# Using both clock edges in an FPGA design

So, after getting some advice from some good people here, I managed to put together my first (very modest) FPGA design. It is basically just a few registers and counters, and only runs at a few MHz, but I could synthesise and implement it with no warnings, and the real signals coming out seem to do what simulation made me think they would. I learned a few things along the way.

Now I want to learn how to set timing constraints and run timing analysis. So I am reading through the Xilinx doc UG612 and I see at the top of page 205:

"Use only one edge of the clock"

Hmm. Seems I broke the law. Part of my design is a parallel load shift register - I used the negedge of the last cycle of the clock to load it (from a counter which was clocked on the previous posedge). A quick sketch:

Of course, I am not directly using the negedge here, but the load signal is derived from it. I thought that this was good - but Xilinx tells me - don't do that.

Am I wrong? If so, why? What should I do instead?

• The error xilinx gives you is about a gated clock ? – Simeon R May 26 '18 at 19:19
• no, my design compiles completely cleanly - no warnings or errors. I am referring to advice given in the linked document (page number in text above). – danmcb May 26 '18 at 19:24
• You can mix them, but from a timing perspective that means that the setup/hold paths become half as long, and timing becomes harder to meet. What is SRCLK derived from? – Tom Carpenter May 26 '18 at 19:47
• SRCLK is a 2MHz clock, the main clock of my design. (There is a 100MHz crystal oscillator on the dev board, I used a synchronous counter to get the 2MHz.) I figure at these frequencies there is unlikely to be a problem, but I would like to know what is "best practice" and why. – danmcb May 26 '18 at 19:50
• @Paebbels "most FPGAs do not support slow clocks below 10 MHz" I understand the PLL may not be able to generate slow clocks, but what would prevent the FPGA to proceed at this slow speed if the clock is externally generated (or even internally using some frequency divider logic)? Do you have references for this constraint? – dim lost faith in SE May 26 '18 at 20:17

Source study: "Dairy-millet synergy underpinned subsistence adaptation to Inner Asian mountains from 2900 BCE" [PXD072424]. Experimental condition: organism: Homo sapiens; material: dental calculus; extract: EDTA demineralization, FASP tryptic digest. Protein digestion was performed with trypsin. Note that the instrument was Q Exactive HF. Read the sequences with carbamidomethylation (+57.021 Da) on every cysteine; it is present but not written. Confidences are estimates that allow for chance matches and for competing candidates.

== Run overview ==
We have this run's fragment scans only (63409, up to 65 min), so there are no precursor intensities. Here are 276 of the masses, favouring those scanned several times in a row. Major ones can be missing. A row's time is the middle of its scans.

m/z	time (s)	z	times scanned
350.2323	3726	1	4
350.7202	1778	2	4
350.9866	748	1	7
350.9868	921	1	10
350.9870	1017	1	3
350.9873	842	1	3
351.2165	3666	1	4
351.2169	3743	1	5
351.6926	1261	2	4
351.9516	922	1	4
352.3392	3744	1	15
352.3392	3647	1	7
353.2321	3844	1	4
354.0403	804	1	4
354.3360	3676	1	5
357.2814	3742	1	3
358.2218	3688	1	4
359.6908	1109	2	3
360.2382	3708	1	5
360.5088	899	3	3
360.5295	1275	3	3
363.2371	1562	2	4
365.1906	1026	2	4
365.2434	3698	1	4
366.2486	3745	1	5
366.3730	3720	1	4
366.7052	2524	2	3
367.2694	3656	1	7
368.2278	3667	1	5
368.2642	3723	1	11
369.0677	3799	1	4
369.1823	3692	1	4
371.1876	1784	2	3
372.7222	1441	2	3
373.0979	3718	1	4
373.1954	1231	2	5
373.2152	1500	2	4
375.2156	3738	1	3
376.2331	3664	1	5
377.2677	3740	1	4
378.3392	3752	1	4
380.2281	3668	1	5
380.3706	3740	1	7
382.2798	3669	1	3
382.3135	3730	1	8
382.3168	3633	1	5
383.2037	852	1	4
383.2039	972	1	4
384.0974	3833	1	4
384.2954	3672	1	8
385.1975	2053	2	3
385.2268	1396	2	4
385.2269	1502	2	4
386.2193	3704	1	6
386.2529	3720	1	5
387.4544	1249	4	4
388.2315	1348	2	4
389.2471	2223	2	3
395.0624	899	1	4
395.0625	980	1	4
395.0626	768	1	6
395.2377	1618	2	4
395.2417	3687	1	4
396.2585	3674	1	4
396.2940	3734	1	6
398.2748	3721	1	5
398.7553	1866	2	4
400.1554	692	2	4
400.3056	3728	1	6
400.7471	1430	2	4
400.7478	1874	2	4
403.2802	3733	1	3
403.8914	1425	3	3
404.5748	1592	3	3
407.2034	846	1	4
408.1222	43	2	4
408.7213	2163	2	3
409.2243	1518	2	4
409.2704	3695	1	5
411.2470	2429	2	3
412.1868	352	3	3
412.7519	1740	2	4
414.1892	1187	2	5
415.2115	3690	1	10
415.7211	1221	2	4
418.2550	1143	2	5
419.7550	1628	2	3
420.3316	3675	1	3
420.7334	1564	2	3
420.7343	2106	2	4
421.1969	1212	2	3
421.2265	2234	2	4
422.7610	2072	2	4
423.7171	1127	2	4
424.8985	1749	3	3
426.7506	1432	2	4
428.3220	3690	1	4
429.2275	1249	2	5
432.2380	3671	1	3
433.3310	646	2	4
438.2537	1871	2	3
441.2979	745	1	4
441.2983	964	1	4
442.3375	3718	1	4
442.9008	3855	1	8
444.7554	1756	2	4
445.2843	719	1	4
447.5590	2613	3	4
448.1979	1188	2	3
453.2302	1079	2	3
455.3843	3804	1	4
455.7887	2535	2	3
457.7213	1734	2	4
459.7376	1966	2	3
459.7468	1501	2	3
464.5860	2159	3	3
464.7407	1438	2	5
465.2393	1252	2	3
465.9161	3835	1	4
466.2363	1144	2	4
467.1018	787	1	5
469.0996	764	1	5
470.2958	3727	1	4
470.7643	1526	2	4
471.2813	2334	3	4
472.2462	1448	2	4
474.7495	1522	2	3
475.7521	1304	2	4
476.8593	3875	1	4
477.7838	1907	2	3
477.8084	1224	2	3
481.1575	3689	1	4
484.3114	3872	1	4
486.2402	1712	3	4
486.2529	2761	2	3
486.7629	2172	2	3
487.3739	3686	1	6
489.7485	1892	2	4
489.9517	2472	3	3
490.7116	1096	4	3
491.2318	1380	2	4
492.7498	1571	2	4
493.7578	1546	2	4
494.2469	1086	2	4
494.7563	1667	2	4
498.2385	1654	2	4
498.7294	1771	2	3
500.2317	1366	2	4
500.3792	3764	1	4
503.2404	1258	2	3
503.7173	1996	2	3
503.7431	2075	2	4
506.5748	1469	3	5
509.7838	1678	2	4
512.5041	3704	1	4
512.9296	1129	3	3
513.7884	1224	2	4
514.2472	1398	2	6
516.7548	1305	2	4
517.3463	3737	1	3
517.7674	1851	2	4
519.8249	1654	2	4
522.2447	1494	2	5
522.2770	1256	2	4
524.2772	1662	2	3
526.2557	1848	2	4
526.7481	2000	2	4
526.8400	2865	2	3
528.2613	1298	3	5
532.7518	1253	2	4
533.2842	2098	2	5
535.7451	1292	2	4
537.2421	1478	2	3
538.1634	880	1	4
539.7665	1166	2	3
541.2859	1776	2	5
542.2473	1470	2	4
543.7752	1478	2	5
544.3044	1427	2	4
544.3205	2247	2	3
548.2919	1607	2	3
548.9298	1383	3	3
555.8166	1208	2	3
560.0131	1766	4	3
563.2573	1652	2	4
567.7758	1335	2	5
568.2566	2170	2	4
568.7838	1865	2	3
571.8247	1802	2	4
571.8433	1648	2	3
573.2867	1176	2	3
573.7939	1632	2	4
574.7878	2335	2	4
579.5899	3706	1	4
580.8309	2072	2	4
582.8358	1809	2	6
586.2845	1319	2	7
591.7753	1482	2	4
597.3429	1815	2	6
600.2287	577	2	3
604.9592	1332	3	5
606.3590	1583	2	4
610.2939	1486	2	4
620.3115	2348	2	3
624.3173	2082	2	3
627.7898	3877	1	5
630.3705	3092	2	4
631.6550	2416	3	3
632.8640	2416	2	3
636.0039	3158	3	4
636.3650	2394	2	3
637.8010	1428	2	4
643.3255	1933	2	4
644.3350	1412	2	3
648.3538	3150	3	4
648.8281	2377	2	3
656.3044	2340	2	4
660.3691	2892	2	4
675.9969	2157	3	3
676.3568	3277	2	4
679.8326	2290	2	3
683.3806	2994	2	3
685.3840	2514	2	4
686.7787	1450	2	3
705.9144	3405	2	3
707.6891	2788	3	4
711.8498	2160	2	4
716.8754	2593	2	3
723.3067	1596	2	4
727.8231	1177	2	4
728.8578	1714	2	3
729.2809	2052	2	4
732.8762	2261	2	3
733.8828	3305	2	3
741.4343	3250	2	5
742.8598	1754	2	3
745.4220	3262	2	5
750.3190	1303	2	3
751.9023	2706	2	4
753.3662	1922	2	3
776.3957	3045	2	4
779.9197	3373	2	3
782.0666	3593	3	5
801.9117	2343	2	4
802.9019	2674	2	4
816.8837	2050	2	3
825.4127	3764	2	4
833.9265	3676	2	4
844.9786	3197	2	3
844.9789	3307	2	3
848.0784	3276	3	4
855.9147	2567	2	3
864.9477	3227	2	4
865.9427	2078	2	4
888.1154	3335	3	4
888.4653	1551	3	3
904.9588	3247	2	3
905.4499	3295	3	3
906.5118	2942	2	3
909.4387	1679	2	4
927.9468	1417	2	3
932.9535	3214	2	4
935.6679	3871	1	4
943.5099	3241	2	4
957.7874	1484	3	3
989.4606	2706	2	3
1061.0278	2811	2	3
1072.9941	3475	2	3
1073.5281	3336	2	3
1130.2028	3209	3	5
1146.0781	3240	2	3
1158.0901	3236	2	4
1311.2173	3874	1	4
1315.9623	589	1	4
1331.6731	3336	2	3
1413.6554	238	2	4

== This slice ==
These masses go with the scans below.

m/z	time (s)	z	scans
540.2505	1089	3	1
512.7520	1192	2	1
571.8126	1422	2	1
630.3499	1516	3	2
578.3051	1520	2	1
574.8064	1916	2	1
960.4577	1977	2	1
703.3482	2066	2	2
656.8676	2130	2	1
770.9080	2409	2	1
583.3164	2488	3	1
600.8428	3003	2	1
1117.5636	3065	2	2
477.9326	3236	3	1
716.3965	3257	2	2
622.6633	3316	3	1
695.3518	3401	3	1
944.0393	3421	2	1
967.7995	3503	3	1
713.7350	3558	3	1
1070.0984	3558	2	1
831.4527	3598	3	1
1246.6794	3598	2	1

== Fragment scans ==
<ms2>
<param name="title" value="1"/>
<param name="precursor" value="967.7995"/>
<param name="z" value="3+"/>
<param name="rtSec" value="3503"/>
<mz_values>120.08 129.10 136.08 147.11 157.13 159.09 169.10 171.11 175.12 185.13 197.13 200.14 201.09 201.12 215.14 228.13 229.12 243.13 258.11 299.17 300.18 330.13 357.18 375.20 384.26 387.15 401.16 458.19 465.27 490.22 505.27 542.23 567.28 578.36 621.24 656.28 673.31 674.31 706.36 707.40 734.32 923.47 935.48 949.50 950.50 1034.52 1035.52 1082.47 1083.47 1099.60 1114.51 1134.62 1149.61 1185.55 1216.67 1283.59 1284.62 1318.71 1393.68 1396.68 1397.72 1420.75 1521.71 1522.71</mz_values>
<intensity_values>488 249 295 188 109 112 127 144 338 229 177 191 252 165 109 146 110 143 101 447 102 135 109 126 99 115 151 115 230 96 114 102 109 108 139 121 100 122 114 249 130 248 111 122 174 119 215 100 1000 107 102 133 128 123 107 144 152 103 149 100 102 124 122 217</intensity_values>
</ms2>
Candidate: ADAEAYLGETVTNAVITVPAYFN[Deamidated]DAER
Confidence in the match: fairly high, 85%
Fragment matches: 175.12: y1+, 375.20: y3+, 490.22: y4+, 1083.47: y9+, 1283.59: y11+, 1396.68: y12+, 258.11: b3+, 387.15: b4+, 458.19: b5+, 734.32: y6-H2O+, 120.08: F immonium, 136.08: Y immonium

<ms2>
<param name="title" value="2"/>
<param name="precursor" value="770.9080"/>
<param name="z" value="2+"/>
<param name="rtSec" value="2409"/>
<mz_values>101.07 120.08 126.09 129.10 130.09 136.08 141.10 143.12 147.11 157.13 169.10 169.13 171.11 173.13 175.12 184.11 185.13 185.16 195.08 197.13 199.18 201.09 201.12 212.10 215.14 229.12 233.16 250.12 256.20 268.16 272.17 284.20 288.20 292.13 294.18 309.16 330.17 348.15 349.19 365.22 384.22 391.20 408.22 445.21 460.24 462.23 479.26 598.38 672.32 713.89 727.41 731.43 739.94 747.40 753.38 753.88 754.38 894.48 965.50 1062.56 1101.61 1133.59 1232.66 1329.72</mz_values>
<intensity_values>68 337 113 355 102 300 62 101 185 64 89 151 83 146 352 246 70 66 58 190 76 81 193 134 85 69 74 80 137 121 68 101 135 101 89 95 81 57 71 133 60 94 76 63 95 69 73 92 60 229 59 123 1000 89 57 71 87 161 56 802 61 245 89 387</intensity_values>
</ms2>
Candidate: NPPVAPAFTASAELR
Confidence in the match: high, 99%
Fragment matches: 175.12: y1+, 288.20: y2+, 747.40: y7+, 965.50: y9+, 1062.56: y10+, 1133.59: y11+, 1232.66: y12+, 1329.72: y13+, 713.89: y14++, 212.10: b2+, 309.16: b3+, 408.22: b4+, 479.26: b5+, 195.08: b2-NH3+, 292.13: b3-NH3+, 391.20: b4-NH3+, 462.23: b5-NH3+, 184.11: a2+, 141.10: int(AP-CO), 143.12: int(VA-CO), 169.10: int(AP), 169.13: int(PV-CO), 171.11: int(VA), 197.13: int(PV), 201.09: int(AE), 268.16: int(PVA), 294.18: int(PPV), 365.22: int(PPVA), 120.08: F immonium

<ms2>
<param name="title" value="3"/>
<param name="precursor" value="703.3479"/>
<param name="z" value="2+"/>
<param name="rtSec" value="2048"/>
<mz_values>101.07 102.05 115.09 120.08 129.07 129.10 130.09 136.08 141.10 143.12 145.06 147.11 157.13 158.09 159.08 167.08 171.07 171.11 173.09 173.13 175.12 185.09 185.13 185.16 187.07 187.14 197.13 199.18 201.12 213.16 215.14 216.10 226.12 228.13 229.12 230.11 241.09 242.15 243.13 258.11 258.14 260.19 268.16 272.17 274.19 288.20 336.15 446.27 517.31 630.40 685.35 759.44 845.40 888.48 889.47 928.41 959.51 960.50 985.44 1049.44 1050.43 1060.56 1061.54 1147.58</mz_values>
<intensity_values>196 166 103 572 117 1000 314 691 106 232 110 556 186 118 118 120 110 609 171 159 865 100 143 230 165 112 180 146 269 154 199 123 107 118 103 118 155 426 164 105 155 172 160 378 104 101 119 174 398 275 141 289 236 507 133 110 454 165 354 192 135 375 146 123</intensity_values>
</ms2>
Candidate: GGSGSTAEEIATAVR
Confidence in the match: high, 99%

"Use only one edge of the clock"

I don't know why they would say that. You can use both rising and falling clock edges in the design and the timing analyser will take that into account.

Thus a 200MHz clock will give you 5 ns from rising edge to rising edge but only 2.5 ns from rising edge to falling edge. I made a small example using 16 bit values:

always @(posedge clk)
result1 <= counter + hold;
always @(negedge clk)
result2 <= counter + hold;


Below is a screenshot of the ISE timing analysis. It is for a 5ns 50% duty cycle clock.

The text is about a failing path from bit 3 of counter to bit 15 of result2. As you can see it uses the rising edge as source and the falling edge for the destination.

• I think they say it to prevent anymore SR tickets... and, because KISS is better anyway. But, yeh, completely valid to use different edges, and their timing tools can handle it – CapnJJ May 26 '18 at 23:23
• Thank you. Indeed, it does seem it can be done - but as Photon points out below - that doesn't mean it should be. – danmcb May 27 '18 at 5:33

The logic elements in the FPGA are usually designed with zero hold time, specifically to enable you to design with only one clock edge.

In your example, this means that both the CTR INC signal and the SR LOAD signal are seen as asserted on edge 0, and neither one is seen as asserted on edge 15. The value that gets loaded into the shift register will be the one that is in the counter prior to edge 0. The effect of incrementing the counter won't be seen in the shift register until the next time SR LOAD is asserted.

If you made the SR signal follow the same waveform as CTR INC, this would still be true, and the circuit behavior would be the same.

• Right. This is very helpful, because this is where I was not thinking quite straight. When I did this I was worrying about the SR skipping a count if I would use the same signal. This won't happen as FPGA's flip flops are not yet able to predict the future. Reassuring! – danmcb May 27 '18 at 5:37

You are not wrong, you are just making your life more difficult than it needs to be... especially where timing closure is concerned (developing accurate constraints is harder). You can easily make this design operate on rising edge only.

Seems to me, if you want to load when counter = 0, you could have some combinatorial logic that: assign load = (counter==15) (or similar). This will shift your load signal back 1/2 clock cycle, and be seen on the rising edge of edge0 as asserted. There are many ways to do this (using all rising edge clocked FFs) though, and probably a little googling will go a long way.